Pac-12 Networks Shafts Broadcast Technicians

Sandra England
This piece originally appeared in Beyond Chron on May 5, 2014



Has income inequality really become the “defining challenge of our time” as President Obama has proclaimed?

One look at the number one book on Amazon’s bestseller list, Thomas Piketty’s Capital in the Twenty-First Century, which scrutinizes income inequality and capitalism, and you might be convinced that people do care.

Tell that to the Pac-12 Networks.

Based in San Francisco, this billion-dollar TV sports network with non-profit status, has undercut its broadcast technicians’ wages and refuses to contribute to its workers’ national health coverage and retirement security.

Yes, that’s right, broadcast technicians–the folks who bring you the “Plays of the Week,” March Madness tournaments and College Football Game Day. The ones who identify the crazy stats you love to quote, record the players’ and coaches’ voices on the field, and create on-screen graphics that dazzle.

These are highly skilled professionals who form an integral part of our middle class, help drive consumer spending and keep our economy rolling.

Of course, Pac-12 Networks is “not a typical sports network,” to quote Larry Scott, Pac-12’s commissioner who also holds the distinction of being the highest paid commissioner in college sports.

Mr. Scott is right and here’s why.

Pac-12 Networks is the first college sports television conference entirely owned its members, which includes Cal, UCLA, Stanford and USC as well as eight other public universities in Oregon, Washington, Arizona, Colorado and Utah.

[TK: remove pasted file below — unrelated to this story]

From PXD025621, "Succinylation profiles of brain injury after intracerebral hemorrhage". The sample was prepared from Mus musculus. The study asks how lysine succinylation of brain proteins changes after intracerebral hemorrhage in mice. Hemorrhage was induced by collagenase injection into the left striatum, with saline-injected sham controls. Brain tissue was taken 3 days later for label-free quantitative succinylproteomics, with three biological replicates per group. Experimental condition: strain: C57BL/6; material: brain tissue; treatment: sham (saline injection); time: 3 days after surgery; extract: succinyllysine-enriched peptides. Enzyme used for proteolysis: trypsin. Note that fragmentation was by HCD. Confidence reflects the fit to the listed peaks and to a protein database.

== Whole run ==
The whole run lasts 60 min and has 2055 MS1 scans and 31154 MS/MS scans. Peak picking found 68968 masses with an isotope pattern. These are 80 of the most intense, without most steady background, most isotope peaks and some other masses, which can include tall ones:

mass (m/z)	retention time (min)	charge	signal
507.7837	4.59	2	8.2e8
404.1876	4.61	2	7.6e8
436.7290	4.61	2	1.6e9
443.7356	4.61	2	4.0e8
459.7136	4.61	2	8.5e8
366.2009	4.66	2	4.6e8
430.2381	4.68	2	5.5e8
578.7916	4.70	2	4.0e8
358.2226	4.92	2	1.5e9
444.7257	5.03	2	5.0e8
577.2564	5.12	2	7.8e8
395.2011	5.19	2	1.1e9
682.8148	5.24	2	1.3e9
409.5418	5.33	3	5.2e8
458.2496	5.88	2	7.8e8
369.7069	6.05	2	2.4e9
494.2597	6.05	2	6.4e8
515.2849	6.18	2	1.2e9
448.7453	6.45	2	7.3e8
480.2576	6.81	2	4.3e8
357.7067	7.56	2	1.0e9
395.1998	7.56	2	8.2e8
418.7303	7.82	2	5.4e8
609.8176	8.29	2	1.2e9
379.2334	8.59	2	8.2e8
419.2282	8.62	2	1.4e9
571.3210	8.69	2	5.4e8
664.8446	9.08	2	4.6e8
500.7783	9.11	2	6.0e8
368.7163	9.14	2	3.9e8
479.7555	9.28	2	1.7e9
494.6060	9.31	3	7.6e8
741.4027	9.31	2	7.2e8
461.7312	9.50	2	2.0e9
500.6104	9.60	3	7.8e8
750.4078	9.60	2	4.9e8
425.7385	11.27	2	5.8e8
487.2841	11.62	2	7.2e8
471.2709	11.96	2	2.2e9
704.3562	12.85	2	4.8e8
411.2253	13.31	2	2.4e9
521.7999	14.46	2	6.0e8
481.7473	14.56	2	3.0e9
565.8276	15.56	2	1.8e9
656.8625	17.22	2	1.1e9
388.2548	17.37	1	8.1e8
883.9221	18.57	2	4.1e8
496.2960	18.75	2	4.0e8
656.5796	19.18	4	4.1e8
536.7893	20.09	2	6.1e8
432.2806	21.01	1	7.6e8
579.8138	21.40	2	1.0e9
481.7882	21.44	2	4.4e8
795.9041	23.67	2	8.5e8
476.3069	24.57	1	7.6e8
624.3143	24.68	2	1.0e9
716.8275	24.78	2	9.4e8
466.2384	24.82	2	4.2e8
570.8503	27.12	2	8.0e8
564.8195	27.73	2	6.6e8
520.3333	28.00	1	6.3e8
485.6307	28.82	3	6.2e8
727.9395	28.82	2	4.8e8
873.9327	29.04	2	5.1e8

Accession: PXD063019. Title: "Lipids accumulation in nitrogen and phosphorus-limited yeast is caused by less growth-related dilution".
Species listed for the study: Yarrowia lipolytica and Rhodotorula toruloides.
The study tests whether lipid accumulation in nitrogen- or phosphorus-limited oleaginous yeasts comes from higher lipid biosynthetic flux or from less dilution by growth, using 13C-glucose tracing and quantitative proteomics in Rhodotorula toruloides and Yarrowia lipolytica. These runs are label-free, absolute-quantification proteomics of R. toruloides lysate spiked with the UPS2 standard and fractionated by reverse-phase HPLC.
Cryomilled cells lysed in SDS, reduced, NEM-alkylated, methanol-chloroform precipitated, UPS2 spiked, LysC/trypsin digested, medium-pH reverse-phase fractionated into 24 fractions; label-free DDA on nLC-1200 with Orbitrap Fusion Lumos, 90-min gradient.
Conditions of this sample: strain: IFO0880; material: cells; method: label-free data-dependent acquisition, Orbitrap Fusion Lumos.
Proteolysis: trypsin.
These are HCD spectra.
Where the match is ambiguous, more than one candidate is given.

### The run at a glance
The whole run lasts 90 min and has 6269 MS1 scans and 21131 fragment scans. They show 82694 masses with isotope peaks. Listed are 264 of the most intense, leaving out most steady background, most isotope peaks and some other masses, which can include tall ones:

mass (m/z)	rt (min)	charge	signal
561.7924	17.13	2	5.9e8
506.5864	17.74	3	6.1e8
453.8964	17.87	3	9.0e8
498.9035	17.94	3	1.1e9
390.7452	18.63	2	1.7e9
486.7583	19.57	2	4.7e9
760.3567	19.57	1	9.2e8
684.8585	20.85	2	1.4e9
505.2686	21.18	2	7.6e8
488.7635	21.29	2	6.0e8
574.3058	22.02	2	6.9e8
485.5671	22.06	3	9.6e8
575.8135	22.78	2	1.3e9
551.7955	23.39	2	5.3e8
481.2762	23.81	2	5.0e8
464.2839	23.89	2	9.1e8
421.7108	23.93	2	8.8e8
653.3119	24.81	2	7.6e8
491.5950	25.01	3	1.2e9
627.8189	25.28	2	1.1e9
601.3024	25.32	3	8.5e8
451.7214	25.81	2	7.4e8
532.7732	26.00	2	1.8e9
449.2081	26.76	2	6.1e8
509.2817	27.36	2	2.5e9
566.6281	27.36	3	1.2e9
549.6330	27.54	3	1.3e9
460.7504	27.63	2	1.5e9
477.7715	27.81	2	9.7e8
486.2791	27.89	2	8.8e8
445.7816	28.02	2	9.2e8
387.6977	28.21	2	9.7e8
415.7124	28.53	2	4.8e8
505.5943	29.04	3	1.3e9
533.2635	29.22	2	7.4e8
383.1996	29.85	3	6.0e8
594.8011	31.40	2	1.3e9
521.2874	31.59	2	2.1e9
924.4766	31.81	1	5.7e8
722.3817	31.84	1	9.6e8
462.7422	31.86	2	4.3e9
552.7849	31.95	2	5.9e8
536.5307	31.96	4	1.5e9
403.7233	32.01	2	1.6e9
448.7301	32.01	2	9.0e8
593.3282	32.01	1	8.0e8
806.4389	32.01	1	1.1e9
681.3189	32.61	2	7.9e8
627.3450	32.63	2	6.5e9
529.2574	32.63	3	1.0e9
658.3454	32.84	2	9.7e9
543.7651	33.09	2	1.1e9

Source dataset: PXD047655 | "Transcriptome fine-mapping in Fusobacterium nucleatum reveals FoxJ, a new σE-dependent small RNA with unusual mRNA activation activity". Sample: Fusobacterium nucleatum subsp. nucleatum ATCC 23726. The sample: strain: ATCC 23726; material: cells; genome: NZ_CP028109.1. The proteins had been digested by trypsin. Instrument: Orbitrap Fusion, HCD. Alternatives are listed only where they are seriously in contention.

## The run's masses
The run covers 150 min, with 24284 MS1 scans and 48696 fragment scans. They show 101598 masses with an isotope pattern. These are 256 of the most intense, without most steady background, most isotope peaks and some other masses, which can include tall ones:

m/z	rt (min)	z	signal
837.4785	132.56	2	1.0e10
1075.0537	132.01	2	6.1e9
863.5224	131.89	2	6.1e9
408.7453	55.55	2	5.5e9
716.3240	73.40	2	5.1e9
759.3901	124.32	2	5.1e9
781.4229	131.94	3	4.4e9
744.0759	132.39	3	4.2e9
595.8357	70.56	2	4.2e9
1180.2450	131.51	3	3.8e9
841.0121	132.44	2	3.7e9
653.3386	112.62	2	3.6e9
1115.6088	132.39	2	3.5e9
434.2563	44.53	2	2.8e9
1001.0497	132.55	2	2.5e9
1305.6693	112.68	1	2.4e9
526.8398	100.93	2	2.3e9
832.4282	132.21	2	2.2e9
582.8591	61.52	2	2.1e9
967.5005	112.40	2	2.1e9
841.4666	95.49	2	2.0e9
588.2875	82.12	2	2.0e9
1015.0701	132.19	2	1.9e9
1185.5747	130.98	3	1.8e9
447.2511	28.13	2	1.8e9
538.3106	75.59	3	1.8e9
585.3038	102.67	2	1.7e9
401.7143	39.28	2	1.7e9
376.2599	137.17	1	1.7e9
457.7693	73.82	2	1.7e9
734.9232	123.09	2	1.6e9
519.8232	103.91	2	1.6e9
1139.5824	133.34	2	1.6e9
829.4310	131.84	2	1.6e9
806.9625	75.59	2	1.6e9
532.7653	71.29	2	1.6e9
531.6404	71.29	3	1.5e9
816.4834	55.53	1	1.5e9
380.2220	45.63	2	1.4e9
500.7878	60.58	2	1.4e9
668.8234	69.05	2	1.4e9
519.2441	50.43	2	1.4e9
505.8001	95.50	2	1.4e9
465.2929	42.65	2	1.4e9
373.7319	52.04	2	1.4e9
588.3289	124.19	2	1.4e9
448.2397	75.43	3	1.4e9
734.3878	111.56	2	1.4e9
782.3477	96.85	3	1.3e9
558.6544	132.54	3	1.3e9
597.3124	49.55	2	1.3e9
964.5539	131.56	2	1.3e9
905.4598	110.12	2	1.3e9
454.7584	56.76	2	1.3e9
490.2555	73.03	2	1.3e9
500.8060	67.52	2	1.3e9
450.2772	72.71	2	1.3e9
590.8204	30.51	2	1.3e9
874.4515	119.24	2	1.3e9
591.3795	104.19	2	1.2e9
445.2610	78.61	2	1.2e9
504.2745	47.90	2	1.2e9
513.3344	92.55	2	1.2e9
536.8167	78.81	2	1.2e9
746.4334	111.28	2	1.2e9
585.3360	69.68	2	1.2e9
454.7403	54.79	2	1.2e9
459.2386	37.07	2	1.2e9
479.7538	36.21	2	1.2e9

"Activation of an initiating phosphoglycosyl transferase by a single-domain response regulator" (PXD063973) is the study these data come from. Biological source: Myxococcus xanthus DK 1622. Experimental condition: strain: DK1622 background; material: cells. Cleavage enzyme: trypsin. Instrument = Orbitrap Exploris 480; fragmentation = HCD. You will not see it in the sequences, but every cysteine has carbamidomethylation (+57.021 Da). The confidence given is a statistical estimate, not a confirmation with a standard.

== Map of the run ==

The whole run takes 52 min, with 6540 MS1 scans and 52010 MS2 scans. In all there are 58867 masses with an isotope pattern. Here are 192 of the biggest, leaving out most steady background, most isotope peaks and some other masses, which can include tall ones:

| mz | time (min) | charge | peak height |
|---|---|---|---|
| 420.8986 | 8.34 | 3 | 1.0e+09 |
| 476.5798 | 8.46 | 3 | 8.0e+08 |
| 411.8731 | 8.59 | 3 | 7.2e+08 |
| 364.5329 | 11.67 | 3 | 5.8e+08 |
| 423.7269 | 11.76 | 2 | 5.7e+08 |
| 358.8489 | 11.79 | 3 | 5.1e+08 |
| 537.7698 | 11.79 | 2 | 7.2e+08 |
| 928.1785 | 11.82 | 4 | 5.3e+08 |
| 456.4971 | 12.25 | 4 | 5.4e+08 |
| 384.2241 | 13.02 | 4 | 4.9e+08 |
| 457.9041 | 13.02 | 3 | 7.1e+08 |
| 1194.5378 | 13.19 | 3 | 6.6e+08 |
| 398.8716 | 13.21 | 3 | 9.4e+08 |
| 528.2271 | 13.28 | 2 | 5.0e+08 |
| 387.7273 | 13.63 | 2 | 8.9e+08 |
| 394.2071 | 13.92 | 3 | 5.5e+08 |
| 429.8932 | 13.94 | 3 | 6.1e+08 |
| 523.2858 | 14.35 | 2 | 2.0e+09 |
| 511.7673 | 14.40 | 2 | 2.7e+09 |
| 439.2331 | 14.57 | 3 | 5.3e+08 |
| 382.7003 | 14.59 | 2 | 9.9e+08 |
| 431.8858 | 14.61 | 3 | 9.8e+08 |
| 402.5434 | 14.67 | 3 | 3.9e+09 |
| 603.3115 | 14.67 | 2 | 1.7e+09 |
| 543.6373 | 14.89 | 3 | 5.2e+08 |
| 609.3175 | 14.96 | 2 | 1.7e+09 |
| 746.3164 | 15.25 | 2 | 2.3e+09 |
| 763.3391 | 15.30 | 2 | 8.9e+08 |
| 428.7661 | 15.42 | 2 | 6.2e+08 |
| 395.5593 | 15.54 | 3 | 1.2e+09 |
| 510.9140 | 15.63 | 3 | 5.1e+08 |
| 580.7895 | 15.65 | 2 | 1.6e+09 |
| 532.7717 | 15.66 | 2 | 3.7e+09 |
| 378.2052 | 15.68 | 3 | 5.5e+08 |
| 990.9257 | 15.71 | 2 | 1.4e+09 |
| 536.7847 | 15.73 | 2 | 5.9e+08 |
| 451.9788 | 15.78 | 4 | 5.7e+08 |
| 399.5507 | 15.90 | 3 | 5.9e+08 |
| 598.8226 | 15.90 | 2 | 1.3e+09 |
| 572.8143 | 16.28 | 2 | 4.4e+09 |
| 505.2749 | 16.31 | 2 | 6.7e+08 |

Presidents at these universities comprise Pac-12 Networks’ “CEO Group.”

Since its launch in August 2012, Pac-12 Networks stunned the TV sports entertainment world when it sold the rights to just one “Game of the Week” to Fox/ESPN over 12 years for a mere $3 billion. It also retained the rights to its other sports entertainment broadcasts and has inked distribution deals with Cox Communications, Comcast, Bright House Networks and Time Warner cable companies for undisclosed amounts.

In other words, the not-for-profit Pac-12 Networks is doing quite well.

Broadcast technicians in the Pac-12 states have fought hard over several years to establish area standard wages and benefits in their industry. But Pac-12 Networks refuses to play fair. It touts its “unique and flexible” business model as justification for driving down middle-class wages and stripping technicians of their benefits.

And in a move that would make Wal-Mart envious, Pac-12 Networks has perfected the 21st century plantation business model, relying on the generous use of free or cheap student “internships” to keep costs low. While internships can provide valuable student training, they do not “explain away” robbing middle-class technicians of their livelihoods.

What would it cost Pac-12 Networks to pay broadcast technicians area standard wages and benefits?

Between $750,000 and $900,000 per year, less than one-third of the Pac-12 Networks Commissioner salary.

So where are Pac-12 Networks’ billions going? Into football coaches’ salaries? Pac-12 Networks’ executive compensation? New stadiums?

Yes to all of the above.

According to the New York Times, Pac-12 Networks’ revenues are fueling a construction boom on its member campuses. For example, Washington State has added 89,000 square feet, 42 loge boxes and 23 luxury suites to its football facilities. New football coaches Chris Peterson of University of Washington and Steve Sarkisian at USC signed multimillion-dollar contracts.

How did this happen and what can we do?

Public money supports ten of the Pac-12 Networks’ member universities. These colleges should reflect our values. And if we, as a society, remain committed to preserving and growing our middle class, our public institutions including Pac-12 universities should pay area standards and benefits at every level of the college workforce. Here are three things you can do today:

If we are serious about saving our middle class from extinction, we need to take a stand now, starting with our public institutions.


Sandra England is the Director of Broadcasting for the International Alliance of Theatrical Stage Employees (IATSE), the world’s largest entertainment union.